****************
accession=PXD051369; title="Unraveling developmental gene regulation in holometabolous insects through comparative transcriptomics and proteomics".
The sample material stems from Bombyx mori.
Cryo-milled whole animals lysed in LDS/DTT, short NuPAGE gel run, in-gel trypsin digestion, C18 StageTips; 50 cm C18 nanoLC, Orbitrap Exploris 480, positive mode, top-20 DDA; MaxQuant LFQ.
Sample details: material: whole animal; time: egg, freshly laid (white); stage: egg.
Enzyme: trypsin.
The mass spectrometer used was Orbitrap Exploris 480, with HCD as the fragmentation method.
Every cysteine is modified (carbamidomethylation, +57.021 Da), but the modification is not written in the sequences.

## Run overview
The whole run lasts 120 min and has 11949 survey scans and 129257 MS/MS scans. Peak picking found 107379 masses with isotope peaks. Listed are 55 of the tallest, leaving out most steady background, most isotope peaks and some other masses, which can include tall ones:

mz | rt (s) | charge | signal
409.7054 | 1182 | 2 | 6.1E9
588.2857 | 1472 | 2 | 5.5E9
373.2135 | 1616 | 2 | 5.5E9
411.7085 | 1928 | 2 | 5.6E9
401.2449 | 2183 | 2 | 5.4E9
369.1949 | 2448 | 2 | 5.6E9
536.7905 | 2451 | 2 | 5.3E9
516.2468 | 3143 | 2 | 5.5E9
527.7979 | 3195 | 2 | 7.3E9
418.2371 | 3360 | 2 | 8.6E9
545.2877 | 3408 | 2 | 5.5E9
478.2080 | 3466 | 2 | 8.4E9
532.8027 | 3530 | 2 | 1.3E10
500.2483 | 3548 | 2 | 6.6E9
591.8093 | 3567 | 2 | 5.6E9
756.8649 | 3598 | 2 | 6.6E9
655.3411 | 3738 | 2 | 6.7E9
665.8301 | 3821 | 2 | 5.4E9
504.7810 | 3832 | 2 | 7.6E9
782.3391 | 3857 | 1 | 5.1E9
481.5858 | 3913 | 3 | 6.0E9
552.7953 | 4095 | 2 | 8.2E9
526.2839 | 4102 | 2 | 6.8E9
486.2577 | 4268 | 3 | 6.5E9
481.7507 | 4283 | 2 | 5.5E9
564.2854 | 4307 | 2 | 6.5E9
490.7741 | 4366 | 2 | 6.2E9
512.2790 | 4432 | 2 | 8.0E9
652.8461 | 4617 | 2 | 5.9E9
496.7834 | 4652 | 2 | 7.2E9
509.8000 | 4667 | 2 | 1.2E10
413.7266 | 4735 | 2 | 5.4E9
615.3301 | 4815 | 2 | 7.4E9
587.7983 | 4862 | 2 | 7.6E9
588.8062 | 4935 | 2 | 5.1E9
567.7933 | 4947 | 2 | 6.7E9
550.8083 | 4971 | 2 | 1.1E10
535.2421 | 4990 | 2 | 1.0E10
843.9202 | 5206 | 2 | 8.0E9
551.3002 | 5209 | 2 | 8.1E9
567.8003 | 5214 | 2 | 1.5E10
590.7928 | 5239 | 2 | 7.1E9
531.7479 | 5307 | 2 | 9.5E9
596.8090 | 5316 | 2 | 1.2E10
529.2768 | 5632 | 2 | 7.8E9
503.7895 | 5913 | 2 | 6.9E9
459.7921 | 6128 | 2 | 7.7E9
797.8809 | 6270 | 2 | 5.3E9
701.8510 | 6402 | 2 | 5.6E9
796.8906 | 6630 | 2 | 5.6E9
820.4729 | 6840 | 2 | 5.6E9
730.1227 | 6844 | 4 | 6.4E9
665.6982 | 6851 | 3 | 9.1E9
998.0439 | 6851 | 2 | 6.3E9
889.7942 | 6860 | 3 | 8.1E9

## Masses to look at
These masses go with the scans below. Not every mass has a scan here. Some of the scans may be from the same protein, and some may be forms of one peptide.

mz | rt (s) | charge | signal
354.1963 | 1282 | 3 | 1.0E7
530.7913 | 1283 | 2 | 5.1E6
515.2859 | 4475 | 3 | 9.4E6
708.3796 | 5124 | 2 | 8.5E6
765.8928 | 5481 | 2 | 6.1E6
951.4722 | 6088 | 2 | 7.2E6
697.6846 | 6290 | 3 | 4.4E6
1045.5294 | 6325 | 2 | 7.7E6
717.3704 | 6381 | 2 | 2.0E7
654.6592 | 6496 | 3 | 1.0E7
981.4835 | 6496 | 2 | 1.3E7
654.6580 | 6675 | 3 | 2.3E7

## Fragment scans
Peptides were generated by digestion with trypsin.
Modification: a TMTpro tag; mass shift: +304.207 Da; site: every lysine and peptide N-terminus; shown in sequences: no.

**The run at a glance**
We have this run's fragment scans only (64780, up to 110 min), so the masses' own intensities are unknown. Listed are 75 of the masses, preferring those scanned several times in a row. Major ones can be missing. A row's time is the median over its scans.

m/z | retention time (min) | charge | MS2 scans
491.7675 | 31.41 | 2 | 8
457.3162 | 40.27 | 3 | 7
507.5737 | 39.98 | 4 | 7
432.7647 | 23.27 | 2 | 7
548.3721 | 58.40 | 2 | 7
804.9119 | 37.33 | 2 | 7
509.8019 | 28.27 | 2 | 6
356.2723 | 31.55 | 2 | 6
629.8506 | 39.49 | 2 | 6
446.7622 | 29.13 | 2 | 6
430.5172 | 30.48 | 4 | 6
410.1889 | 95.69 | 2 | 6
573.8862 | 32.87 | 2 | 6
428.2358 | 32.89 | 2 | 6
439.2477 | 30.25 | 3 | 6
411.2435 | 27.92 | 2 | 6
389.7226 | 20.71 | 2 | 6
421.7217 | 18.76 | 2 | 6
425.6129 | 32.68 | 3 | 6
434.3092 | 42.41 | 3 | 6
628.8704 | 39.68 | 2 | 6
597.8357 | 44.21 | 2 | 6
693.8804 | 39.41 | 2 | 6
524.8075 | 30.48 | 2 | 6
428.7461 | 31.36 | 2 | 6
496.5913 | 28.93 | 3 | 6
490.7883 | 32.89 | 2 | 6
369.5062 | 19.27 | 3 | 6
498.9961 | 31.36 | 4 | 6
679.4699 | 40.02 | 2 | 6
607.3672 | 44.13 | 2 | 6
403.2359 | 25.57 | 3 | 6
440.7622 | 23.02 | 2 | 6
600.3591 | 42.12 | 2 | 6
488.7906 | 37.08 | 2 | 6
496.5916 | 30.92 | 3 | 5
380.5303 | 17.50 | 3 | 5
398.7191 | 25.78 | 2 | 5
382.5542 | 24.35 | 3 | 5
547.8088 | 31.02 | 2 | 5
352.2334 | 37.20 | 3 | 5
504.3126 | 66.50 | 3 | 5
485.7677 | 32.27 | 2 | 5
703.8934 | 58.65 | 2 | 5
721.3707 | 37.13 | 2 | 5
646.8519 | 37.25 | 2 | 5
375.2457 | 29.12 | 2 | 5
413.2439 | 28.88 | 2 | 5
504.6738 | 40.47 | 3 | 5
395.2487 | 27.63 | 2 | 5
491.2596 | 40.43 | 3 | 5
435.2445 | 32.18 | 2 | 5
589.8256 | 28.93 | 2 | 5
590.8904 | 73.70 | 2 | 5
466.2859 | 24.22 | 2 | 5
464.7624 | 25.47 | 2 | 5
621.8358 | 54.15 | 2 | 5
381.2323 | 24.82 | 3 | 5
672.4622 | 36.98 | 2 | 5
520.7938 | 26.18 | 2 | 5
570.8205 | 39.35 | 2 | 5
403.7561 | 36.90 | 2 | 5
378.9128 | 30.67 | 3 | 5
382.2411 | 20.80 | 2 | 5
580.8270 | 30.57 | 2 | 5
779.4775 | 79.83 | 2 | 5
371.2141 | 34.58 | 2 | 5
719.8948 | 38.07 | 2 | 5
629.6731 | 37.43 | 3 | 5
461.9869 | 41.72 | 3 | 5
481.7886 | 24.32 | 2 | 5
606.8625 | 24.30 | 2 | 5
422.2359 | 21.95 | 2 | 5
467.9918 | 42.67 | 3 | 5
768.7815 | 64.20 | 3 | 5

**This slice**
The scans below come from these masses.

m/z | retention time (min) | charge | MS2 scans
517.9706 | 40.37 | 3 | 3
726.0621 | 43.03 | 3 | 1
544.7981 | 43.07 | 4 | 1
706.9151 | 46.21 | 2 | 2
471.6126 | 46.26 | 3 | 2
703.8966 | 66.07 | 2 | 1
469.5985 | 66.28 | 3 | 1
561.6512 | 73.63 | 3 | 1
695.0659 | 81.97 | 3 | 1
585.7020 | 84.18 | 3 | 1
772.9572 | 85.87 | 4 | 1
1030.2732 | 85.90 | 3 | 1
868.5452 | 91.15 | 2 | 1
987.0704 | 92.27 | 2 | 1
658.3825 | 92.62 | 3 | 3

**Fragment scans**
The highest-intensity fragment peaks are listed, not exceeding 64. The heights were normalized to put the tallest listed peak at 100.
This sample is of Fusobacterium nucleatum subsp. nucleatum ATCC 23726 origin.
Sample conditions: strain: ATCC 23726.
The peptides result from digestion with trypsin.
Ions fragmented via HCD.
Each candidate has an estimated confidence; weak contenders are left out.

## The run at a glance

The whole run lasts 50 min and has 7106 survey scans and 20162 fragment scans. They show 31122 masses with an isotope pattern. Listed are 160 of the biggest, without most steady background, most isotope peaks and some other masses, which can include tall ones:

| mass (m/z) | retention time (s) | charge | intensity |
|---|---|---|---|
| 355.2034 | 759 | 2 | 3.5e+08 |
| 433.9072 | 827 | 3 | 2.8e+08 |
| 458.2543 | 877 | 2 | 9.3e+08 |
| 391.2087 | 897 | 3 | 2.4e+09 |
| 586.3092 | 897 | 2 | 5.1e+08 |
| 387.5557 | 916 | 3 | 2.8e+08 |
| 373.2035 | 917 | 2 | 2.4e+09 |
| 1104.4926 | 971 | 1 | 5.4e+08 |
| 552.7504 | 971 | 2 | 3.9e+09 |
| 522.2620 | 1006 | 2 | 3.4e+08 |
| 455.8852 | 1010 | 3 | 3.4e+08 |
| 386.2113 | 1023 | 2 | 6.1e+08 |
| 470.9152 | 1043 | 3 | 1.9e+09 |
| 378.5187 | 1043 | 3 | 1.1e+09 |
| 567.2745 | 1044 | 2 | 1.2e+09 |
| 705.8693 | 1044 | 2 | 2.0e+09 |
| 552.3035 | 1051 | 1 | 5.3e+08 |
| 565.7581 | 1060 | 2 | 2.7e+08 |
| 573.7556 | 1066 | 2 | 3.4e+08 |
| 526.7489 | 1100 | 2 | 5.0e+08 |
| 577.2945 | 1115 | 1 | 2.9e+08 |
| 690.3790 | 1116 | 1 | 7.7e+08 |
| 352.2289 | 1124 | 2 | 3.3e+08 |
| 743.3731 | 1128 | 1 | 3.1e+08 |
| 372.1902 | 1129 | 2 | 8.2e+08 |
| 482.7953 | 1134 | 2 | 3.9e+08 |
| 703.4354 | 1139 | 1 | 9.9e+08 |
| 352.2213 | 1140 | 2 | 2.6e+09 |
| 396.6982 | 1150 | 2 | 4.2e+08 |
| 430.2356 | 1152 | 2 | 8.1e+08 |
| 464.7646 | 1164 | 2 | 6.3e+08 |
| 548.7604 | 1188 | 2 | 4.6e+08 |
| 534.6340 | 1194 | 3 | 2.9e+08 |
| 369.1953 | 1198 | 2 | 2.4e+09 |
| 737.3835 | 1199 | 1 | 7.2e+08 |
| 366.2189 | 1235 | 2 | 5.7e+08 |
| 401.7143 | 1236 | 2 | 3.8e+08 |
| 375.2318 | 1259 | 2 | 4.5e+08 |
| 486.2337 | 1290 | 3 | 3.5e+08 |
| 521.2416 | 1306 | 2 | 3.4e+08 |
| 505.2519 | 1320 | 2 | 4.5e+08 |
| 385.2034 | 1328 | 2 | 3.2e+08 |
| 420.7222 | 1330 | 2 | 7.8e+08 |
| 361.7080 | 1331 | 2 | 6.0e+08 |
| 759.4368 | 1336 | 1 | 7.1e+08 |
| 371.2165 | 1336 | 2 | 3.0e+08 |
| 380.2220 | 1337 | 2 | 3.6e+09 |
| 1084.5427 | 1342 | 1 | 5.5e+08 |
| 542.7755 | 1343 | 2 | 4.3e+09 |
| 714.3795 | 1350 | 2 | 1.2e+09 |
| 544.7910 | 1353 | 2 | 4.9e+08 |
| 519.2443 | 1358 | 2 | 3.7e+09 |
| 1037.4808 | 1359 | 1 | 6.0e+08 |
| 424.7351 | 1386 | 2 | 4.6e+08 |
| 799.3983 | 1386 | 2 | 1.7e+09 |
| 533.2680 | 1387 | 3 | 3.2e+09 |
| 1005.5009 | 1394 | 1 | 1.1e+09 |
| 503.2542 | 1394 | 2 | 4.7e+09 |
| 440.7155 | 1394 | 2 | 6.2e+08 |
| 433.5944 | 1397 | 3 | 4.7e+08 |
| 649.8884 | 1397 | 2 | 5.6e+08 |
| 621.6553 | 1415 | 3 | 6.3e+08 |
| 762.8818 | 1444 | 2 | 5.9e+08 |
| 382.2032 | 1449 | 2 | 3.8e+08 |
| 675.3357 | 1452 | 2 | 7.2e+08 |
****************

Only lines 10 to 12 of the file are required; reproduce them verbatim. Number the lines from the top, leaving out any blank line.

mz | rt (s) | charge | signal
409.7054 | 1182 | 2 | 6.1E9
588.2857 | 1472 | 2 | 5.5E9